• W. Scott Frame, Larry Wall and Lawrence J. White

Technological Change and Financial Innovation in Banking


FinTech has captured the popular imagination whether it be the use of artificial intelligence for financial product marketing and advisement, borrowing money from virtual marketplace lenders linked to capital markets, or the curiosity of cryptocurrencies. In a recent working paper, ‘Technological Change and Financial Innovation in Banking: Some Implications for Fintech’, we surveyed the academic research literatures pertaining to several technology-driven financial innovations that appeared in prior decades in an effort to glean some insights into the prospects for certain widely discussed fintech applications.

Finance facilitates virtually all production activity and much consumption activity, and so improvements in the financial sector can have direct positive implications for an economy. Advances in telecommunications and information technology have spurred financial innovations that have altered many financial products, services, production processes, and organizational structures. To the extent that such innovations reduce costs or risks, social welfare may be improved.

A good example of technological change that has been dramatically reshaping the financial services industry is the ongoing shift from relying on human judgment to automated analysis of consumer data. This has taken what had been largely local markets for banking services and opened them up to competition from physically distant banks and nonbank financial institutions. For example, consumer and small business loan applications are now routinely evaluated using credit scoring tools built using comprehensive historical credit registry databases. This automated approach eliminates the need to have a local presence to make a loan and substantially reduces underwriting and compliance costs for lenders. The resulting data can also be leveraged to improve further their risk measurement and management. Such a reliance on hard information also makes underwriting transparent to third parties and hence facilitates secondary markets for retail loans through securitization, which allows nonbank firms that lack deposit funding to compete via capital market financing. The academic literature evaluating these trends indicates that they have resulted in expanded credit availability along both intensive and extensive margins.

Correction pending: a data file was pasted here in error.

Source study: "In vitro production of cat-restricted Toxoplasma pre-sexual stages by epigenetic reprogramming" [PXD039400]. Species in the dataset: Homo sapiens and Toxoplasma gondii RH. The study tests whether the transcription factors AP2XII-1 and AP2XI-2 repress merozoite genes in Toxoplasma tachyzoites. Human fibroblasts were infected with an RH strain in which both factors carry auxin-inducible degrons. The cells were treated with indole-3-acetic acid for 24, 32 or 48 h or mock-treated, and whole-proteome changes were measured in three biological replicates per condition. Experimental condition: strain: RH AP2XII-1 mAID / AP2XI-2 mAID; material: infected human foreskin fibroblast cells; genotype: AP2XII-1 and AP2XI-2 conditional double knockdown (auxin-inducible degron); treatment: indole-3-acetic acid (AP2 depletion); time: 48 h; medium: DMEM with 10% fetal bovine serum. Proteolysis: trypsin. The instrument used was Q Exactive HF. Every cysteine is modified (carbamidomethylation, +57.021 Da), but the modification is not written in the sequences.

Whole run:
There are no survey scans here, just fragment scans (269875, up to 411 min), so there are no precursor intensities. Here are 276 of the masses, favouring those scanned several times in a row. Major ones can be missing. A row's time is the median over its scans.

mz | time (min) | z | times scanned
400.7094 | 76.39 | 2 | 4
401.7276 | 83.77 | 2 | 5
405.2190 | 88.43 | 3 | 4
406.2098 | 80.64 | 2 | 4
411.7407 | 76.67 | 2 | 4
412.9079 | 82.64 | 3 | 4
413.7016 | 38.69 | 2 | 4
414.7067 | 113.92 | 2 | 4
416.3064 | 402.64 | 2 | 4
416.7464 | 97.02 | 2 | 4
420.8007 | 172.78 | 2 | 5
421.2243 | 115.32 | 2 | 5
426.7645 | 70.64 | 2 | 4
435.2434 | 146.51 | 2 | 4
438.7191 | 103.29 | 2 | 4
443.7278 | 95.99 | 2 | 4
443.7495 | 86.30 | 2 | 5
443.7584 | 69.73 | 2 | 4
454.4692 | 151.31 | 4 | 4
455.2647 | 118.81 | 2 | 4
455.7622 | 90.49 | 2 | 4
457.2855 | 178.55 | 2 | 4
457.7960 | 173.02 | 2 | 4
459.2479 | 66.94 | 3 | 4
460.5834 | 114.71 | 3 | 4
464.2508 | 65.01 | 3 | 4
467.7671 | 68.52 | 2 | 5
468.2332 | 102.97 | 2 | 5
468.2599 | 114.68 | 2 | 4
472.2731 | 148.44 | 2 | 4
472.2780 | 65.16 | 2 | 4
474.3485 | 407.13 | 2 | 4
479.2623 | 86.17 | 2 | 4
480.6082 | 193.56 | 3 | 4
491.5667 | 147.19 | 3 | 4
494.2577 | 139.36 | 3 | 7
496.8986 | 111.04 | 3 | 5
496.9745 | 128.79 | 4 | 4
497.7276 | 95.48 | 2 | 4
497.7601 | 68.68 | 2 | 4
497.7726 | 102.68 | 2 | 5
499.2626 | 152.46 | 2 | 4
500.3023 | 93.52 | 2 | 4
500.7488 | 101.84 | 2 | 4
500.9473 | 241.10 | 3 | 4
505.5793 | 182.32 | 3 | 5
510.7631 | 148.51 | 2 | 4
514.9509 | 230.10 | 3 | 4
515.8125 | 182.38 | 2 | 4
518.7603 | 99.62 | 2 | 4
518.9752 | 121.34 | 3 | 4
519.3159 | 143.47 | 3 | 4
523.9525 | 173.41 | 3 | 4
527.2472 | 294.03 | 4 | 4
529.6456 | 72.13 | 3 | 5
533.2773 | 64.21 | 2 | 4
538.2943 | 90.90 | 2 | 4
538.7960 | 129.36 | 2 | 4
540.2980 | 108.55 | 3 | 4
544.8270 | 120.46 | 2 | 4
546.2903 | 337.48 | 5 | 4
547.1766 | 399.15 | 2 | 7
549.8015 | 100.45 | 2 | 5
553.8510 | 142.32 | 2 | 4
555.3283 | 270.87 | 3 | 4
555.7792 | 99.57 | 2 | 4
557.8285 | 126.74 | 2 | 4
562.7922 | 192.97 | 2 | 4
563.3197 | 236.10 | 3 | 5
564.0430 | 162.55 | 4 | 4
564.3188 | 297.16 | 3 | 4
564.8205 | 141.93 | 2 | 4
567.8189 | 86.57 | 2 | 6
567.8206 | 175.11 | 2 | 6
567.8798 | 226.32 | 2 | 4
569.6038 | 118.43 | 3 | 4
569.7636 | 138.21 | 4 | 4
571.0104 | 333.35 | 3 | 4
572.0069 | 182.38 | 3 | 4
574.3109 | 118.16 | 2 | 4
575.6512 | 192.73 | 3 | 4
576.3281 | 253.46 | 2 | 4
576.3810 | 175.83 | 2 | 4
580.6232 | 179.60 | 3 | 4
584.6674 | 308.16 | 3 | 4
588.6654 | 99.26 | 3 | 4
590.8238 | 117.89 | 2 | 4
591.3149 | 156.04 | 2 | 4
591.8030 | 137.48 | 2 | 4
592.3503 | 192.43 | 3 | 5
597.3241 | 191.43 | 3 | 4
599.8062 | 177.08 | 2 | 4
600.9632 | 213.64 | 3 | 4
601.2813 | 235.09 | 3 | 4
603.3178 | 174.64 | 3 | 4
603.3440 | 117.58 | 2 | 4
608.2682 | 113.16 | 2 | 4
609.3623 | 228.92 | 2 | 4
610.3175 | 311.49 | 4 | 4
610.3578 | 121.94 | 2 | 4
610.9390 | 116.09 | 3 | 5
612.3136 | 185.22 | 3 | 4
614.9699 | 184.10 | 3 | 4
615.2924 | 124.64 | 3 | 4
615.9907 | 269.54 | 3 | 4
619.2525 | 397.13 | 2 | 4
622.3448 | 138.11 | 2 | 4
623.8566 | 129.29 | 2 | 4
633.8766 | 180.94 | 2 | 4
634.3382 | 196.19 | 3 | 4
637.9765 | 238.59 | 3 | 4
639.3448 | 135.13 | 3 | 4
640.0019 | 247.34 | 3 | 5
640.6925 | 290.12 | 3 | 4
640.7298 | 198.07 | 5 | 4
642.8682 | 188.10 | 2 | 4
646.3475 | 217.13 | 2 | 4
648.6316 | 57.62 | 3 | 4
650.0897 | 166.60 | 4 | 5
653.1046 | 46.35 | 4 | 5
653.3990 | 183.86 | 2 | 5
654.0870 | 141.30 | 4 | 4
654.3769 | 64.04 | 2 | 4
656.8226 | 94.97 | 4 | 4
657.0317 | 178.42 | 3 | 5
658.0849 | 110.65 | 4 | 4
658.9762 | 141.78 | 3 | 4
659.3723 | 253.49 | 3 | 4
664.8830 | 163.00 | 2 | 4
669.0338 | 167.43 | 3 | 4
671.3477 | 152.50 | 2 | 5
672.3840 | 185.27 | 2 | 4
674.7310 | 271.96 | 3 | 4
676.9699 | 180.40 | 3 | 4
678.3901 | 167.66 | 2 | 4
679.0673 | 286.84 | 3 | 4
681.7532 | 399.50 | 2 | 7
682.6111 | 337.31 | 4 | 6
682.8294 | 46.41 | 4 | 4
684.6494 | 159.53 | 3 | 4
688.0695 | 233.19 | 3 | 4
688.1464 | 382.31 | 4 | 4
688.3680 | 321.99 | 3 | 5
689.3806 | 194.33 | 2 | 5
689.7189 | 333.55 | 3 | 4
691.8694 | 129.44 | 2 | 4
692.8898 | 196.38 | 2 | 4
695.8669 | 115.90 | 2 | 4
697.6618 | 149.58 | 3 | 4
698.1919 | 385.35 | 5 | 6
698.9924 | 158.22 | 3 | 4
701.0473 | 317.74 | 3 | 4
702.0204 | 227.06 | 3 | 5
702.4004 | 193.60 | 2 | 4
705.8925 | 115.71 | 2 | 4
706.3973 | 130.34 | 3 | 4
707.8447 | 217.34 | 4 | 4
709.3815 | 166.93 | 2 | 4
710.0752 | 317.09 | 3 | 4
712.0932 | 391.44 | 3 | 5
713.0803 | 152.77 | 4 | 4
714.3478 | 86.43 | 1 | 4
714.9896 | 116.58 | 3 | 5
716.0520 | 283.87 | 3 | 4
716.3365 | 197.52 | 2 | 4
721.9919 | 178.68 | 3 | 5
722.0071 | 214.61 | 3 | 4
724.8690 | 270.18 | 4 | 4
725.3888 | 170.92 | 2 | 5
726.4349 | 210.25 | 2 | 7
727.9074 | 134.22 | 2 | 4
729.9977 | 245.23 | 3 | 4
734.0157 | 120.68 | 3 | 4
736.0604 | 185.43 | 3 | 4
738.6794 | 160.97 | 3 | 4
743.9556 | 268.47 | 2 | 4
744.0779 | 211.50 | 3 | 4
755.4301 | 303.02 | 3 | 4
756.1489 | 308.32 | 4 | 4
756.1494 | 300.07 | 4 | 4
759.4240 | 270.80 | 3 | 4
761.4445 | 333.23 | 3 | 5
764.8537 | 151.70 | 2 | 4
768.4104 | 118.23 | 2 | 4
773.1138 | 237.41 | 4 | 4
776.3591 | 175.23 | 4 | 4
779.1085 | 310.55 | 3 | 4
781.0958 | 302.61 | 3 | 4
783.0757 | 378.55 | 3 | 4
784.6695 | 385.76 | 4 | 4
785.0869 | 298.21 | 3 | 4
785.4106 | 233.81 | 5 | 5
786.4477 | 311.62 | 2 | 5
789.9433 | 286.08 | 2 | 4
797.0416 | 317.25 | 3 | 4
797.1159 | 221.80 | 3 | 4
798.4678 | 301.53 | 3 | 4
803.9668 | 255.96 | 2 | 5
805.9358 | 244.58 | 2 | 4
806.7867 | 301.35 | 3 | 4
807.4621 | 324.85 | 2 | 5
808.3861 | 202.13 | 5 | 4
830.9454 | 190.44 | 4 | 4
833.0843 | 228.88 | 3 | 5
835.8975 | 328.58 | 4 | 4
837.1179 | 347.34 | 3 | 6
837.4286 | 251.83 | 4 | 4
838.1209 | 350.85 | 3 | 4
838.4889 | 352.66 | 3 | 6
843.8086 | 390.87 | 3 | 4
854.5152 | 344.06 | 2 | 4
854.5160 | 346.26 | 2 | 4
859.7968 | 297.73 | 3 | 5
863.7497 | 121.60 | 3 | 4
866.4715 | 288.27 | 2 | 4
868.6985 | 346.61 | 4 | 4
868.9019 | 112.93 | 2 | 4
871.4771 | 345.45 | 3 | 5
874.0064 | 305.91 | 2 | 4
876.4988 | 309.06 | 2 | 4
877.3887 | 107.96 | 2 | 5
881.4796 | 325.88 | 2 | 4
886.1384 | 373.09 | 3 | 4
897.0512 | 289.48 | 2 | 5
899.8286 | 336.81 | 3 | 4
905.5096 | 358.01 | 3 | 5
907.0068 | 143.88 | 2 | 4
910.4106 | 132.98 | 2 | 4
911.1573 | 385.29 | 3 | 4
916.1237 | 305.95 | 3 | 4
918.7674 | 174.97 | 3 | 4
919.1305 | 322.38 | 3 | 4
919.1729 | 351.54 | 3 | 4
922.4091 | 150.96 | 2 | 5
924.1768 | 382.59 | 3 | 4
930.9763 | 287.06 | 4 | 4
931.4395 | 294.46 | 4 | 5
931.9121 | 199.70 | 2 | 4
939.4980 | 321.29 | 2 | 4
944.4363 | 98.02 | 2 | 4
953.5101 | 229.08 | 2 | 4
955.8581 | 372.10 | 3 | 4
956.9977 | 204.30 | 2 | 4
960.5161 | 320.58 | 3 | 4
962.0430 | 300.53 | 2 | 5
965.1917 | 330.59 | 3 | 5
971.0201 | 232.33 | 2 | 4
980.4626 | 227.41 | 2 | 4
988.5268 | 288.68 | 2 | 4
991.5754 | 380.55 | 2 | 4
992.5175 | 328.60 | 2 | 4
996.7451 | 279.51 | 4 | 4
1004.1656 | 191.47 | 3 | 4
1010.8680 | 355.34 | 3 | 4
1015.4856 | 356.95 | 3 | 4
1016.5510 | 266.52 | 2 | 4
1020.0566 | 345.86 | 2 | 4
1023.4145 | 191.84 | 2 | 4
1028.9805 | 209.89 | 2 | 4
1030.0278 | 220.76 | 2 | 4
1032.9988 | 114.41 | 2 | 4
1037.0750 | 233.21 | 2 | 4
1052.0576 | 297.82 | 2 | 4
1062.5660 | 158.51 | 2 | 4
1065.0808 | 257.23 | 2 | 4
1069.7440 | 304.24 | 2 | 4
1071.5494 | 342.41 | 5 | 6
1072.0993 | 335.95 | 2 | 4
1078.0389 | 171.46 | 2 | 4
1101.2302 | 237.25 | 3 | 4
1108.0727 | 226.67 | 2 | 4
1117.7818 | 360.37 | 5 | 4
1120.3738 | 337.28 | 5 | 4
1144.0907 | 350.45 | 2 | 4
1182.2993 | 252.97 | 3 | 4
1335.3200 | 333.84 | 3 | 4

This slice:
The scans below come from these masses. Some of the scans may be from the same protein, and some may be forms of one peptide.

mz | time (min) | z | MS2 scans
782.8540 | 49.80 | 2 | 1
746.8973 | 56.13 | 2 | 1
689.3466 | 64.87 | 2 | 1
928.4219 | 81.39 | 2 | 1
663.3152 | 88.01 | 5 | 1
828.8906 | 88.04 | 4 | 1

Many fintech firms combine automated analysis of retail customers with more user-friendly interfaces to provide services that are more convenient, and sometimes lower cost, to consumers. For example, “marketplace lending” platforms have emerged as a new organizational form that attracts borrowers with a simplified loan application process, leverages credit scoring tools to analyze these applications, and then matches creditworthy borrowers directly to investors. Furthermore, in some jurisdictions, machine learning (artificial intelligence) is now being leveraged to further improve retail loan risk measurement.

Another set of recent technological developments are being touted as potentially affecting the financial system even more fundamentally. Blockchain and distributed ledger technologies are currently being used for the issuance and transfer of cryptocurrencies as well as for early-stage funding of technology companies via initial coin offerings. Looking to the future, some have promoted blockchains as a way of eliminating the need for trusted third parties in multiparty transactions; for example eliminating the need for banks to actively manage a payments system. Whether -- and to what extent -- blockchains and cryptocurrencies will disrupt the existing financial system remains to be seen, as the technology is too new and immature to draw firm conclusions. However, the potential benefits of cryptocurrencies and blockchain technology are sufficient to attract considerable interest from tech-knowledgeable individuals, large financial organizations, and even major governments.

This is a very exciting time to study financial innovation and the continued evolution of banking.

The views expressed do not necessarily reflect those of the Federal Reserve Bank of Atlanta or any other entities within the Federal Reserve System.

W. Scott Frame and Larry Wall (Federal Reserve Bank of Atlanta), Lawrence J. White (NYU)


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